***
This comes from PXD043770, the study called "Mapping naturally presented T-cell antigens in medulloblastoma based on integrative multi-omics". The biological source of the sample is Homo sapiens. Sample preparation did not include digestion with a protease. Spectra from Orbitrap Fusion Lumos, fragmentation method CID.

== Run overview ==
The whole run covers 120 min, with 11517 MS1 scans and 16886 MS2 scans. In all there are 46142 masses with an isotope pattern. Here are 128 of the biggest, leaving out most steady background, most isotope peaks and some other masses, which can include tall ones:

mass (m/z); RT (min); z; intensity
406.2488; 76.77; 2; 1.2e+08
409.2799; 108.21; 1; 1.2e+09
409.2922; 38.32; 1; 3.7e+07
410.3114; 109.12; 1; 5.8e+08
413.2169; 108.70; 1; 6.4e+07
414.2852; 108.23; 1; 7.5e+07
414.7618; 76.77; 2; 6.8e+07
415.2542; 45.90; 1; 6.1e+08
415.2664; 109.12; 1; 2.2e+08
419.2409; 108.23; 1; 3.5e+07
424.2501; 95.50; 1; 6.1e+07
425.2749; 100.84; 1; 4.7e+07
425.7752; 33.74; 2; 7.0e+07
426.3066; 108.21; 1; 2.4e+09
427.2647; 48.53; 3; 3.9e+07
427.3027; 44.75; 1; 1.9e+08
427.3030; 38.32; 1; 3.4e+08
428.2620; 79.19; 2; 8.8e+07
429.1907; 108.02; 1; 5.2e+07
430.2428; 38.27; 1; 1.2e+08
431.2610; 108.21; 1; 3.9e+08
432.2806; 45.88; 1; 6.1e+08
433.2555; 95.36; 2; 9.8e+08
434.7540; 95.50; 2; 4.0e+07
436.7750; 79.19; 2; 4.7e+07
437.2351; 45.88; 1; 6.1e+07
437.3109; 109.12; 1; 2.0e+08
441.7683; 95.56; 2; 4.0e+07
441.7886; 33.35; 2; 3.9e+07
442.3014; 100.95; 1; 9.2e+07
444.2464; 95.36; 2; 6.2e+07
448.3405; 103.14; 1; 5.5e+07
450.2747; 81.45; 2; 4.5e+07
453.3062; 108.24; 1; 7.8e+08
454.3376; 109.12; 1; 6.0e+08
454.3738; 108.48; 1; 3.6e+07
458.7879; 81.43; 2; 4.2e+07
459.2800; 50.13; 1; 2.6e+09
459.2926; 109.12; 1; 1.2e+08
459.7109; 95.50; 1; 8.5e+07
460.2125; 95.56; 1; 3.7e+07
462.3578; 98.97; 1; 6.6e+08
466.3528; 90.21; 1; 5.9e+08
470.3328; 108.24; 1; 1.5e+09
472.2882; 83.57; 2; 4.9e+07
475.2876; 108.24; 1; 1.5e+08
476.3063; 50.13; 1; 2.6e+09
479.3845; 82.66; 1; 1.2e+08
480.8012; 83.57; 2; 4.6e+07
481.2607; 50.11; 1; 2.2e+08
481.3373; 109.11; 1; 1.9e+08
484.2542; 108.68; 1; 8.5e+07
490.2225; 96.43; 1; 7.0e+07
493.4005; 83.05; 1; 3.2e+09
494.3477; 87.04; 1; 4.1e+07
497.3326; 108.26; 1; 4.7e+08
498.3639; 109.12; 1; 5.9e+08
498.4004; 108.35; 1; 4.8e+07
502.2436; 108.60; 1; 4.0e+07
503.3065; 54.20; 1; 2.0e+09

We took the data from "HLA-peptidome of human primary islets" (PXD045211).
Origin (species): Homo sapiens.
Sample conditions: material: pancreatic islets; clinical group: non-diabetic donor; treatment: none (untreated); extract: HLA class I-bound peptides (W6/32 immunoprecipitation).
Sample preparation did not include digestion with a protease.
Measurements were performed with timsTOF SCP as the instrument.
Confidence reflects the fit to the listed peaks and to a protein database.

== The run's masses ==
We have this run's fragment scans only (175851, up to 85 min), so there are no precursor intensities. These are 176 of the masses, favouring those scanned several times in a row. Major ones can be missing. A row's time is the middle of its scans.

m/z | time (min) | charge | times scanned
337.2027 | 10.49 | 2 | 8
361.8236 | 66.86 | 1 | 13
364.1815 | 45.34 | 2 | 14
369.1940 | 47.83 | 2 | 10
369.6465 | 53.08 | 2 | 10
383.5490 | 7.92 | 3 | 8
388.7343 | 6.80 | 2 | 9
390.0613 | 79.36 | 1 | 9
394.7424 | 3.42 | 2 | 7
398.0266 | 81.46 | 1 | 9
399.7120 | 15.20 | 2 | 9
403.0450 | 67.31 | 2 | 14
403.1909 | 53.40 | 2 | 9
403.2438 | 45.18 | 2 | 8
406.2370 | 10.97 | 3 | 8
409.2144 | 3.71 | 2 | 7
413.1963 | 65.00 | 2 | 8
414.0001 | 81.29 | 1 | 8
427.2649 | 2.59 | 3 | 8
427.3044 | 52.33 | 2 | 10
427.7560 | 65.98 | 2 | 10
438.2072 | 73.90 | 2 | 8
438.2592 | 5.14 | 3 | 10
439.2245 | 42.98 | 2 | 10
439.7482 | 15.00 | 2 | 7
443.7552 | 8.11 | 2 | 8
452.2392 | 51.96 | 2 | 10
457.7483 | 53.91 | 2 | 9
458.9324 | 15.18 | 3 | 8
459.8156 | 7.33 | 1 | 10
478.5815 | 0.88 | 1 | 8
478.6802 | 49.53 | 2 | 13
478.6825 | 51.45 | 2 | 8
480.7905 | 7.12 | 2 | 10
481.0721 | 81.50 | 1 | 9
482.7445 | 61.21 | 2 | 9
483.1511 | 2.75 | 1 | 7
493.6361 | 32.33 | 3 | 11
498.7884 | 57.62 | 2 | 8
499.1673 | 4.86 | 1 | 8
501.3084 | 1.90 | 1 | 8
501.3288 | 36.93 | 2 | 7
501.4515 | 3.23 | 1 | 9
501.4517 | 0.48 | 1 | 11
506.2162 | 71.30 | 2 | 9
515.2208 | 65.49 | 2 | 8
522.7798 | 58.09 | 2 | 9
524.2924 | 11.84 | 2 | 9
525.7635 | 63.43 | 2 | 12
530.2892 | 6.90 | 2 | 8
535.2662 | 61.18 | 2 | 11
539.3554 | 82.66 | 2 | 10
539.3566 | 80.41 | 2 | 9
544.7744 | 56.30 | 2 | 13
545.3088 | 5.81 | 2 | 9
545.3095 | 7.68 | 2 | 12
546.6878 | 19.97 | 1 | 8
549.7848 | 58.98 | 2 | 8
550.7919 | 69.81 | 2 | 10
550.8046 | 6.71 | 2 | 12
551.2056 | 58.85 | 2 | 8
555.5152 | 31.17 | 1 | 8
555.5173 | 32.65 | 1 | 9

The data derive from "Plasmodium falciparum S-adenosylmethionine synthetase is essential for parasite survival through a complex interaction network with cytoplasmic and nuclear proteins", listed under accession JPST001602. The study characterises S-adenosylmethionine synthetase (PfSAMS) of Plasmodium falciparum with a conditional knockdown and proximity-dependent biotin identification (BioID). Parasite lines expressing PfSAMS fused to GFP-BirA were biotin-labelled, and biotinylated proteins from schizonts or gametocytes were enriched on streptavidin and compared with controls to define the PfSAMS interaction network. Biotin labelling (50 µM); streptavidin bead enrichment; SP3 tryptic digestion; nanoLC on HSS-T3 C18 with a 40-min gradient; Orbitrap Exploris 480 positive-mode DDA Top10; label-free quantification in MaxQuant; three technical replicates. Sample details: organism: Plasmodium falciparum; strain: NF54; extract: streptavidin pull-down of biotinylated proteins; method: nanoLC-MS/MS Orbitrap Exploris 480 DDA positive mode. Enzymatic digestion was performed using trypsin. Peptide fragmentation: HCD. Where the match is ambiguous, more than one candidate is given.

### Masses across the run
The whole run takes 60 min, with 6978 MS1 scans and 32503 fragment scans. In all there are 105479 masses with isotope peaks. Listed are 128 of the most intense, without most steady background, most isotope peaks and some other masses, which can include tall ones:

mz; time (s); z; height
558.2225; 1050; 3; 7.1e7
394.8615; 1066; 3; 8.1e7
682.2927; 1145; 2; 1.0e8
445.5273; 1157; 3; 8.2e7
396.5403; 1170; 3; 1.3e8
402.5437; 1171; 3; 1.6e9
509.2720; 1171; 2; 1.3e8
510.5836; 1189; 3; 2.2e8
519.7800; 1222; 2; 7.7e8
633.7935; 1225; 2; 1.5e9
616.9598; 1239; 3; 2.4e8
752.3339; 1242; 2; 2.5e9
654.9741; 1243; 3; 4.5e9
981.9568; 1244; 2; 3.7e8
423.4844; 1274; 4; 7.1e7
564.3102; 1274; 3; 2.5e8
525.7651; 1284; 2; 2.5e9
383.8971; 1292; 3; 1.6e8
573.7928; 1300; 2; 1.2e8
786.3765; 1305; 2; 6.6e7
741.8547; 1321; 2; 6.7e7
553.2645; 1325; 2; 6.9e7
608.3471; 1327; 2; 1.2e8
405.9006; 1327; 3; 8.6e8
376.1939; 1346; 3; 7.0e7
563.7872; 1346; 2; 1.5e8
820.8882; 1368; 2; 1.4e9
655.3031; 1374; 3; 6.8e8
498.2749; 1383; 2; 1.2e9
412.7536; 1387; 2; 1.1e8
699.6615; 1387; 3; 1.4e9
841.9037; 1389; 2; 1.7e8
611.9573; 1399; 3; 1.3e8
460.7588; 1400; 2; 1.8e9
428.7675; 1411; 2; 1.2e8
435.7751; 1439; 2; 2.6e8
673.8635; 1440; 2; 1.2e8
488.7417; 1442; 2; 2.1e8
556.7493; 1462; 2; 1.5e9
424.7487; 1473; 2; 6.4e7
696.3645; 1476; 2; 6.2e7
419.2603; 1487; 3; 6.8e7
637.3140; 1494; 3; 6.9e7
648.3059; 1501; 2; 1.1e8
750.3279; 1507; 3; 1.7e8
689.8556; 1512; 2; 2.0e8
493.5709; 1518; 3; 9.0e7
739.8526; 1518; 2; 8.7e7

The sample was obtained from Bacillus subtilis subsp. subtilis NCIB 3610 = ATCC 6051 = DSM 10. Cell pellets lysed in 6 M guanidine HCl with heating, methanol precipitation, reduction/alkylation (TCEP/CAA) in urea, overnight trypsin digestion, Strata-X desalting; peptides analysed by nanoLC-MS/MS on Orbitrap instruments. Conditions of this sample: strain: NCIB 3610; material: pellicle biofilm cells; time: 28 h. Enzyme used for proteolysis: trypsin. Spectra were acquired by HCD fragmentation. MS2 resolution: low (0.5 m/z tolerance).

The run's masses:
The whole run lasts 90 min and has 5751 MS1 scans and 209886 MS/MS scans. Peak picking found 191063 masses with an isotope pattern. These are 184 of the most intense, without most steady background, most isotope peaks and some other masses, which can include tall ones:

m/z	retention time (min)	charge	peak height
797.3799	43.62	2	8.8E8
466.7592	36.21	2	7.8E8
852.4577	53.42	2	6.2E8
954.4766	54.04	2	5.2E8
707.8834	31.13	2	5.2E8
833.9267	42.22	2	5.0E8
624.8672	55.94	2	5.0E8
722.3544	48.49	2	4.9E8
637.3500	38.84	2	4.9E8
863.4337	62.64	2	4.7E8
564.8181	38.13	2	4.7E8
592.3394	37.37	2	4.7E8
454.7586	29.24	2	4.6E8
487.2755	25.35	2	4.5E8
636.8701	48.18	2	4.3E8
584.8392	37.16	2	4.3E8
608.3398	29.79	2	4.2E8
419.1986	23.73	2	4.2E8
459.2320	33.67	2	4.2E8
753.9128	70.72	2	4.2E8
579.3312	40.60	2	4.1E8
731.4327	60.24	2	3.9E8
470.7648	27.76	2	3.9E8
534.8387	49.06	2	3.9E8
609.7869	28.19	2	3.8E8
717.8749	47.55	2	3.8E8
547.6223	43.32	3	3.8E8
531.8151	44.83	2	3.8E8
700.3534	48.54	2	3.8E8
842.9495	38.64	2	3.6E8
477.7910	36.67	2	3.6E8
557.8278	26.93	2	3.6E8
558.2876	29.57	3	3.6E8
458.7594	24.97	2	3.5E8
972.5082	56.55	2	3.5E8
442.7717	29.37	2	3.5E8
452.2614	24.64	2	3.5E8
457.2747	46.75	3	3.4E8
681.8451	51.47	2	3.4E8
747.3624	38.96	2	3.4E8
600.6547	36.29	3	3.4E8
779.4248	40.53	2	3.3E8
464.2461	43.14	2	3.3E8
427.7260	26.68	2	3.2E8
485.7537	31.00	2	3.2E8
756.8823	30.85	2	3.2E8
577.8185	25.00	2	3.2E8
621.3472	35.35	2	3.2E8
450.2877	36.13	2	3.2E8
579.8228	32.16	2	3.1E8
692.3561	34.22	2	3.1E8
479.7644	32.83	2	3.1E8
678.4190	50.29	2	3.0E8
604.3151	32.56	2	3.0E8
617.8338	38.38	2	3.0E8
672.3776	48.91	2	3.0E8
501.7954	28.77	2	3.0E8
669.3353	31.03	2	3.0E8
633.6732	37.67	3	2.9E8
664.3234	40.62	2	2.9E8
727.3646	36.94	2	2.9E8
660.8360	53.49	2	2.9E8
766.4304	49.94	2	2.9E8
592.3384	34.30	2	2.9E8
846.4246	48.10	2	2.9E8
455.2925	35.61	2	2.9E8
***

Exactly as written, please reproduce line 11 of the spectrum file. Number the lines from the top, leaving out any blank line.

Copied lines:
414.7618; 76.77; 2; 6.8e+07